4 June: PR from Minister Little announcing the Government will temporarily amend the Property Law Act to insert a clause in commercial leases requiring a fair reduction in rent, and $40m support for arbitration
5 June: Stuart Nash sends email to Greg Loveridge and Troy Bowker
30 June: Property Law Act changes do not proceed after NZ First withdraws support. $40 million in arbitration still proceeds.
8 June: Stuart Nash’s office receives an OIA asking for all written correspondence between himself and a list of individuals. This is discussed with staff in the Prime Minister’s Office on three occasions.
30 July: Stuart Nash’s office emails the deputy Chief of Staff Holly Donald and a senior advisor with the emails found in relation to the request noting that in their view they were out of scope as they weren’t received by Stuart Nash in his capacity as Minister. This includes the email of 5 June 2020. The Prime Minister’s Office did not reply.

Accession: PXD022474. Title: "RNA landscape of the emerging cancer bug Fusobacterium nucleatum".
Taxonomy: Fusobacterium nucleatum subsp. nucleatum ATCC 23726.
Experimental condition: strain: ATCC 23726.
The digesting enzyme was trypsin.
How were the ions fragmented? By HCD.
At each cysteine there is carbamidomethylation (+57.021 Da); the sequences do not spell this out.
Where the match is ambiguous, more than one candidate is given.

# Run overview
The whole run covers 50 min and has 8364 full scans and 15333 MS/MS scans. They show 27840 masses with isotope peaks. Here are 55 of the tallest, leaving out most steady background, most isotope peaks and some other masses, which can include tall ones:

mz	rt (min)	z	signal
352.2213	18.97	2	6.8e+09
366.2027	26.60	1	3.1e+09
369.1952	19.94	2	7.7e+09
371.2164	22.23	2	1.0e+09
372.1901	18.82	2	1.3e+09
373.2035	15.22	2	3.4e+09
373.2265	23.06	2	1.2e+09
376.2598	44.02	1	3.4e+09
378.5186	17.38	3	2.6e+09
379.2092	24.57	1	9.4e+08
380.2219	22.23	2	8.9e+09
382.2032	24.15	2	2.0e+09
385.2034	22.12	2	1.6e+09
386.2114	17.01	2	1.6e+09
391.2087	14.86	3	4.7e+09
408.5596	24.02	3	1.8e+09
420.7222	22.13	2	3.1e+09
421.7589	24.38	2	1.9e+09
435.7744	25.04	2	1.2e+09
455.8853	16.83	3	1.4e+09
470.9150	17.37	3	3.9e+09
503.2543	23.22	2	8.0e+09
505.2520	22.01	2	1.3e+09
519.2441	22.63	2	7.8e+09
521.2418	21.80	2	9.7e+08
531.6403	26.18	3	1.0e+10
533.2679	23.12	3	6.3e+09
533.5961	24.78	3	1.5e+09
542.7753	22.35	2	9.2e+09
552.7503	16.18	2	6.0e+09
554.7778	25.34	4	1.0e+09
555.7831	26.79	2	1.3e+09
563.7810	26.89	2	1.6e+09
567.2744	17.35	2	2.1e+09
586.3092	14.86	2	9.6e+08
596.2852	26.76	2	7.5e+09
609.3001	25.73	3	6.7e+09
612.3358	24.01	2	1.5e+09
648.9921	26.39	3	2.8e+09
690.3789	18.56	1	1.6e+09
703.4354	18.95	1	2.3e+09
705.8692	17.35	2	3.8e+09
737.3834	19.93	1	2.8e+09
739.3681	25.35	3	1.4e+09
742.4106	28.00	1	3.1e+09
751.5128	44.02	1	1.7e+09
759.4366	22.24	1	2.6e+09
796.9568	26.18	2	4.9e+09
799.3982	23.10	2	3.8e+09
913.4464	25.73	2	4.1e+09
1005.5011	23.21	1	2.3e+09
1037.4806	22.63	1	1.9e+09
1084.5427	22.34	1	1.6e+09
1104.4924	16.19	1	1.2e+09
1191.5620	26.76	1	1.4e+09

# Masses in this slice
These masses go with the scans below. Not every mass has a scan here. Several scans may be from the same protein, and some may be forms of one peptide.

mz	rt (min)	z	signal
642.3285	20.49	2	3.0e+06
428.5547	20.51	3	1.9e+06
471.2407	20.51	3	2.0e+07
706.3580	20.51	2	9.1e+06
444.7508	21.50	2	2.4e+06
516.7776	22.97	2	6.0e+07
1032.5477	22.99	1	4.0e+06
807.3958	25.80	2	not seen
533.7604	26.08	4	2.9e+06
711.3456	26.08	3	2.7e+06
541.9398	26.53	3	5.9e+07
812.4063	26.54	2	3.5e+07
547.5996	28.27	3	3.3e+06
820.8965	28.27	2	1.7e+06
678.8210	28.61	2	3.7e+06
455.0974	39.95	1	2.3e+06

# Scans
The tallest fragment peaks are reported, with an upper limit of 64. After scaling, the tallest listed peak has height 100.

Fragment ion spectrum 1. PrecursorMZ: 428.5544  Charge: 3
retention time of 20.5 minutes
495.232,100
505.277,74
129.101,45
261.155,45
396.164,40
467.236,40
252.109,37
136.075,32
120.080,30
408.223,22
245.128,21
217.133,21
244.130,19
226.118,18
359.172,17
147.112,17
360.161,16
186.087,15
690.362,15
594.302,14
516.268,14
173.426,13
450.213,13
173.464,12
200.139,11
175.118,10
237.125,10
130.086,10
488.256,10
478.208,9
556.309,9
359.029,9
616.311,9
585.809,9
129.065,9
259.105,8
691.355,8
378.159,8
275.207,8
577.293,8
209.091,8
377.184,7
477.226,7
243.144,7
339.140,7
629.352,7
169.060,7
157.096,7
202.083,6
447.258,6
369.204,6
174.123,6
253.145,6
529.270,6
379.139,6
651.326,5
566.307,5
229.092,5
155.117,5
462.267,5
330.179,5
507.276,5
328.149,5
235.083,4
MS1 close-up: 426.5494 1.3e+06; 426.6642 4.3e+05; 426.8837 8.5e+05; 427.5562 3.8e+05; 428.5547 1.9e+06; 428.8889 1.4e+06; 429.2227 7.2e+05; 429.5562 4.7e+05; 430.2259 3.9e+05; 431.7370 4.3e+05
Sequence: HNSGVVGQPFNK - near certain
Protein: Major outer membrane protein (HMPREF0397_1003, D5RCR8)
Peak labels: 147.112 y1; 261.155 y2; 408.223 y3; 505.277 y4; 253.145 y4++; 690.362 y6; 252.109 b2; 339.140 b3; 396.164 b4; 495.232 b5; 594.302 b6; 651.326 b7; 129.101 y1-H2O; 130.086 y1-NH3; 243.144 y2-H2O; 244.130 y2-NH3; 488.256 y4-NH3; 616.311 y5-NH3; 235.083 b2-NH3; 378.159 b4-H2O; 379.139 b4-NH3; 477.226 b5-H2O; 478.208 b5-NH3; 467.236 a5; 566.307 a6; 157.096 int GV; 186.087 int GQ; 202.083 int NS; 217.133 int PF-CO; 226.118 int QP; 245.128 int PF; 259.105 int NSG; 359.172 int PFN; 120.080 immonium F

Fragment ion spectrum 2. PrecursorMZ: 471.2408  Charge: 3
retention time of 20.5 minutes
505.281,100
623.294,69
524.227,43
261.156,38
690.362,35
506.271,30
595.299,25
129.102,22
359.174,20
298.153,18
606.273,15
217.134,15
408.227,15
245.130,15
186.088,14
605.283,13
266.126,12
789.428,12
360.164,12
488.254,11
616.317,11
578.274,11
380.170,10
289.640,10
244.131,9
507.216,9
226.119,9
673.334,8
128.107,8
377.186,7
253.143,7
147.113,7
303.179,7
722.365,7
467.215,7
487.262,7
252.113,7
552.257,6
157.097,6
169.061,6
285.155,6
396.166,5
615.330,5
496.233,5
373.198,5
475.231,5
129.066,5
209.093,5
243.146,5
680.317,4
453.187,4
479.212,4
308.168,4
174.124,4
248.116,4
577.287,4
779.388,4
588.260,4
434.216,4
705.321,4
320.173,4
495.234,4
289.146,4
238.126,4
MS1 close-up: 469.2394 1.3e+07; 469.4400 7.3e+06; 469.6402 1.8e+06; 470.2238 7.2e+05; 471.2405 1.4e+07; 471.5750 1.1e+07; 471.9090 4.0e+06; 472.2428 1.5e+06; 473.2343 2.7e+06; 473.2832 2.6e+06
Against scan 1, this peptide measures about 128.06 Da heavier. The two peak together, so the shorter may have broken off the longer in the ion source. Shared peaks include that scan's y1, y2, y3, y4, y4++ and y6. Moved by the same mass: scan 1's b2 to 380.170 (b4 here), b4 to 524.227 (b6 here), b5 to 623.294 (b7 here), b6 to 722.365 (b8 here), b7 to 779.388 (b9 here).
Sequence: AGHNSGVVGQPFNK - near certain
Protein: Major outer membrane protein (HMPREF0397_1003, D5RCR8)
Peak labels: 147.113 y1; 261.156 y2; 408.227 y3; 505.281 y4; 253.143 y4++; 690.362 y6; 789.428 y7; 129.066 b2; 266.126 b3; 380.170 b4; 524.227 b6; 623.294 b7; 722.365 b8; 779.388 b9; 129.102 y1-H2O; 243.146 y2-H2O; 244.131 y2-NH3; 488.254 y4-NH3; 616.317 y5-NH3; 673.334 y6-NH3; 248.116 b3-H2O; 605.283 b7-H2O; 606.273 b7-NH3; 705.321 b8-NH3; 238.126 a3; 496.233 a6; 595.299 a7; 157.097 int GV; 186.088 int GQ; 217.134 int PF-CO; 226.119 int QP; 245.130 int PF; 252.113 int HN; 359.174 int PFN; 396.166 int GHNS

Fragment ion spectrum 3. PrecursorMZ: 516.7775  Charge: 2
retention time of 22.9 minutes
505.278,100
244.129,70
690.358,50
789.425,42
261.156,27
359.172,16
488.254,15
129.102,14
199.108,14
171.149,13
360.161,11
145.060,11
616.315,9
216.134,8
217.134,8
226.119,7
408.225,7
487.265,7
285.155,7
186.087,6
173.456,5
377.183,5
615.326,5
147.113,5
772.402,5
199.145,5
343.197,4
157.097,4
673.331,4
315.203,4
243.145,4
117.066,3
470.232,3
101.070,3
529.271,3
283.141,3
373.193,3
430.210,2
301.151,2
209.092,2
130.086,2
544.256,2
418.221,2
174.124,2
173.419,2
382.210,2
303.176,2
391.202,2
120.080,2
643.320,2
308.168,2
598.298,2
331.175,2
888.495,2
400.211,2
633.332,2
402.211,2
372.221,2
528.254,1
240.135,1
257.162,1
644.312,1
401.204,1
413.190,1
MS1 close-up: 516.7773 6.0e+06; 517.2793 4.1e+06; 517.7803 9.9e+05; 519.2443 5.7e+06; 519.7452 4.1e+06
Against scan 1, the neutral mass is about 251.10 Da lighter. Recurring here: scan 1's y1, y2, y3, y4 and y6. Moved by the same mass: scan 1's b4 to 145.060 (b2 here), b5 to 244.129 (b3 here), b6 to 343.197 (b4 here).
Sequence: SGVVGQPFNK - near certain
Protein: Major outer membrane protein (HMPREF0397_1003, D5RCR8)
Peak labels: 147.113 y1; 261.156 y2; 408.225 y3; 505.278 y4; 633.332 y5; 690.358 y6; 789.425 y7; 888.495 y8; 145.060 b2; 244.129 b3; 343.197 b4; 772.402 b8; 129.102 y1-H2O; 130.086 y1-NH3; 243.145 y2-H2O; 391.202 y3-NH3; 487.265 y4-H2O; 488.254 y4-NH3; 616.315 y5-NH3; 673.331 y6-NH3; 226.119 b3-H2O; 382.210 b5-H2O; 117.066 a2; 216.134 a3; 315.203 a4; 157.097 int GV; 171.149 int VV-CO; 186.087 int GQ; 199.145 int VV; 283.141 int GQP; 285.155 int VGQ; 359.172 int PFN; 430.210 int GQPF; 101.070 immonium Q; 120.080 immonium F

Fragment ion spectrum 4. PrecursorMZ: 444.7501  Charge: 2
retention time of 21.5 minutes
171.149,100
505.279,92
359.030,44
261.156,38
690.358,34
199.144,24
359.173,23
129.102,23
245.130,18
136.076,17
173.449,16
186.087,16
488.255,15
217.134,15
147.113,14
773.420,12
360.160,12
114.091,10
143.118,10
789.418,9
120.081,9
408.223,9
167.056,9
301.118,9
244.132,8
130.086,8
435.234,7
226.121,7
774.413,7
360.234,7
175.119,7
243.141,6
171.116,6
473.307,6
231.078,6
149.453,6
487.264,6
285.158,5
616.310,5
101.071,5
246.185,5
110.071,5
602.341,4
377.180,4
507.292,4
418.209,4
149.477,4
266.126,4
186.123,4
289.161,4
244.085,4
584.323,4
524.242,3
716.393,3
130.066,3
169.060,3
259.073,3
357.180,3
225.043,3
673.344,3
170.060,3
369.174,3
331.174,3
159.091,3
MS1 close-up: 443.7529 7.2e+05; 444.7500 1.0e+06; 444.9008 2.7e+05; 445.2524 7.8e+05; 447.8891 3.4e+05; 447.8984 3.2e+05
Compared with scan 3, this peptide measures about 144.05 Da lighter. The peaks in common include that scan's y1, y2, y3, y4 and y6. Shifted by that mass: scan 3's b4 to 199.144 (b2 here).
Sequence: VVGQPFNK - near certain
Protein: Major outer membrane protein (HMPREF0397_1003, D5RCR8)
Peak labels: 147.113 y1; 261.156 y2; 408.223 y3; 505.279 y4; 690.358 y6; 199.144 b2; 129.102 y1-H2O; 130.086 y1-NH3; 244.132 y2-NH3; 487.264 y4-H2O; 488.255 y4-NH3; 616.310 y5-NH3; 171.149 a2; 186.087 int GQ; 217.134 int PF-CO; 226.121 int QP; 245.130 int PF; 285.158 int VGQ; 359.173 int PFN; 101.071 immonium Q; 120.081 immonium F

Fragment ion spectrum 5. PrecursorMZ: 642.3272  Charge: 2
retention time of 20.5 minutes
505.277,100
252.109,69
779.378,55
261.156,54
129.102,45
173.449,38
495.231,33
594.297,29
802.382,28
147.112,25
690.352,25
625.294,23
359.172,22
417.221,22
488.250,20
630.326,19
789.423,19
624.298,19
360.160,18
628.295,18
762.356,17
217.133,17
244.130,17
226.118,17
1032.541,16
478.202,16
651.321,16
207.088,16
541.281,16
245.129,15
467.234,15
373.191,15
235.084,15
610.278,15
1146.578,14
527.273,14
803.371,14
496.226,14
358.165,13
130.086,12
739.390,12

27 September: Cabinet agrees to a Bill amending the Property Law Act
28 September: PR from Ministers Faafoi and Williams announcing changes to the Property Law Act to help those affected by COVID-19 restrictions
2 November: The COVID-19 Response (Management Measures) Legislation Bill received Royal Assent, This includes changes to the Property Law Act.
1 March: Stuart Nash receives a letter from the Ombudsman regarding an investigation into his response to the 8 June 2021 OIA.
17 March: Stuart Nash’s office drafts a response to the Ombudsman and shares it with the Prime Minister’s Office. This did not include a copy of the 5 June 2020 email but did include a reference to withholding documents under s9(2)(j). The Prime Minister’s Office did not reply.
29 March: Stuart Nash replies to the Ombudsman including a redacted version of the 5 June 2020 email. Includes an explanation that the email was in his capacity as a Labour Member of Parliament rather than in his capacity as Minister.
30 March: Office of the Ombudsman responds to Nash’s office, acknowledging receipt of his response.
25 May: Office of the Ombudsman emails Stuart Nash’s office saying they would not be pursuing the complaint and the investigation was closed.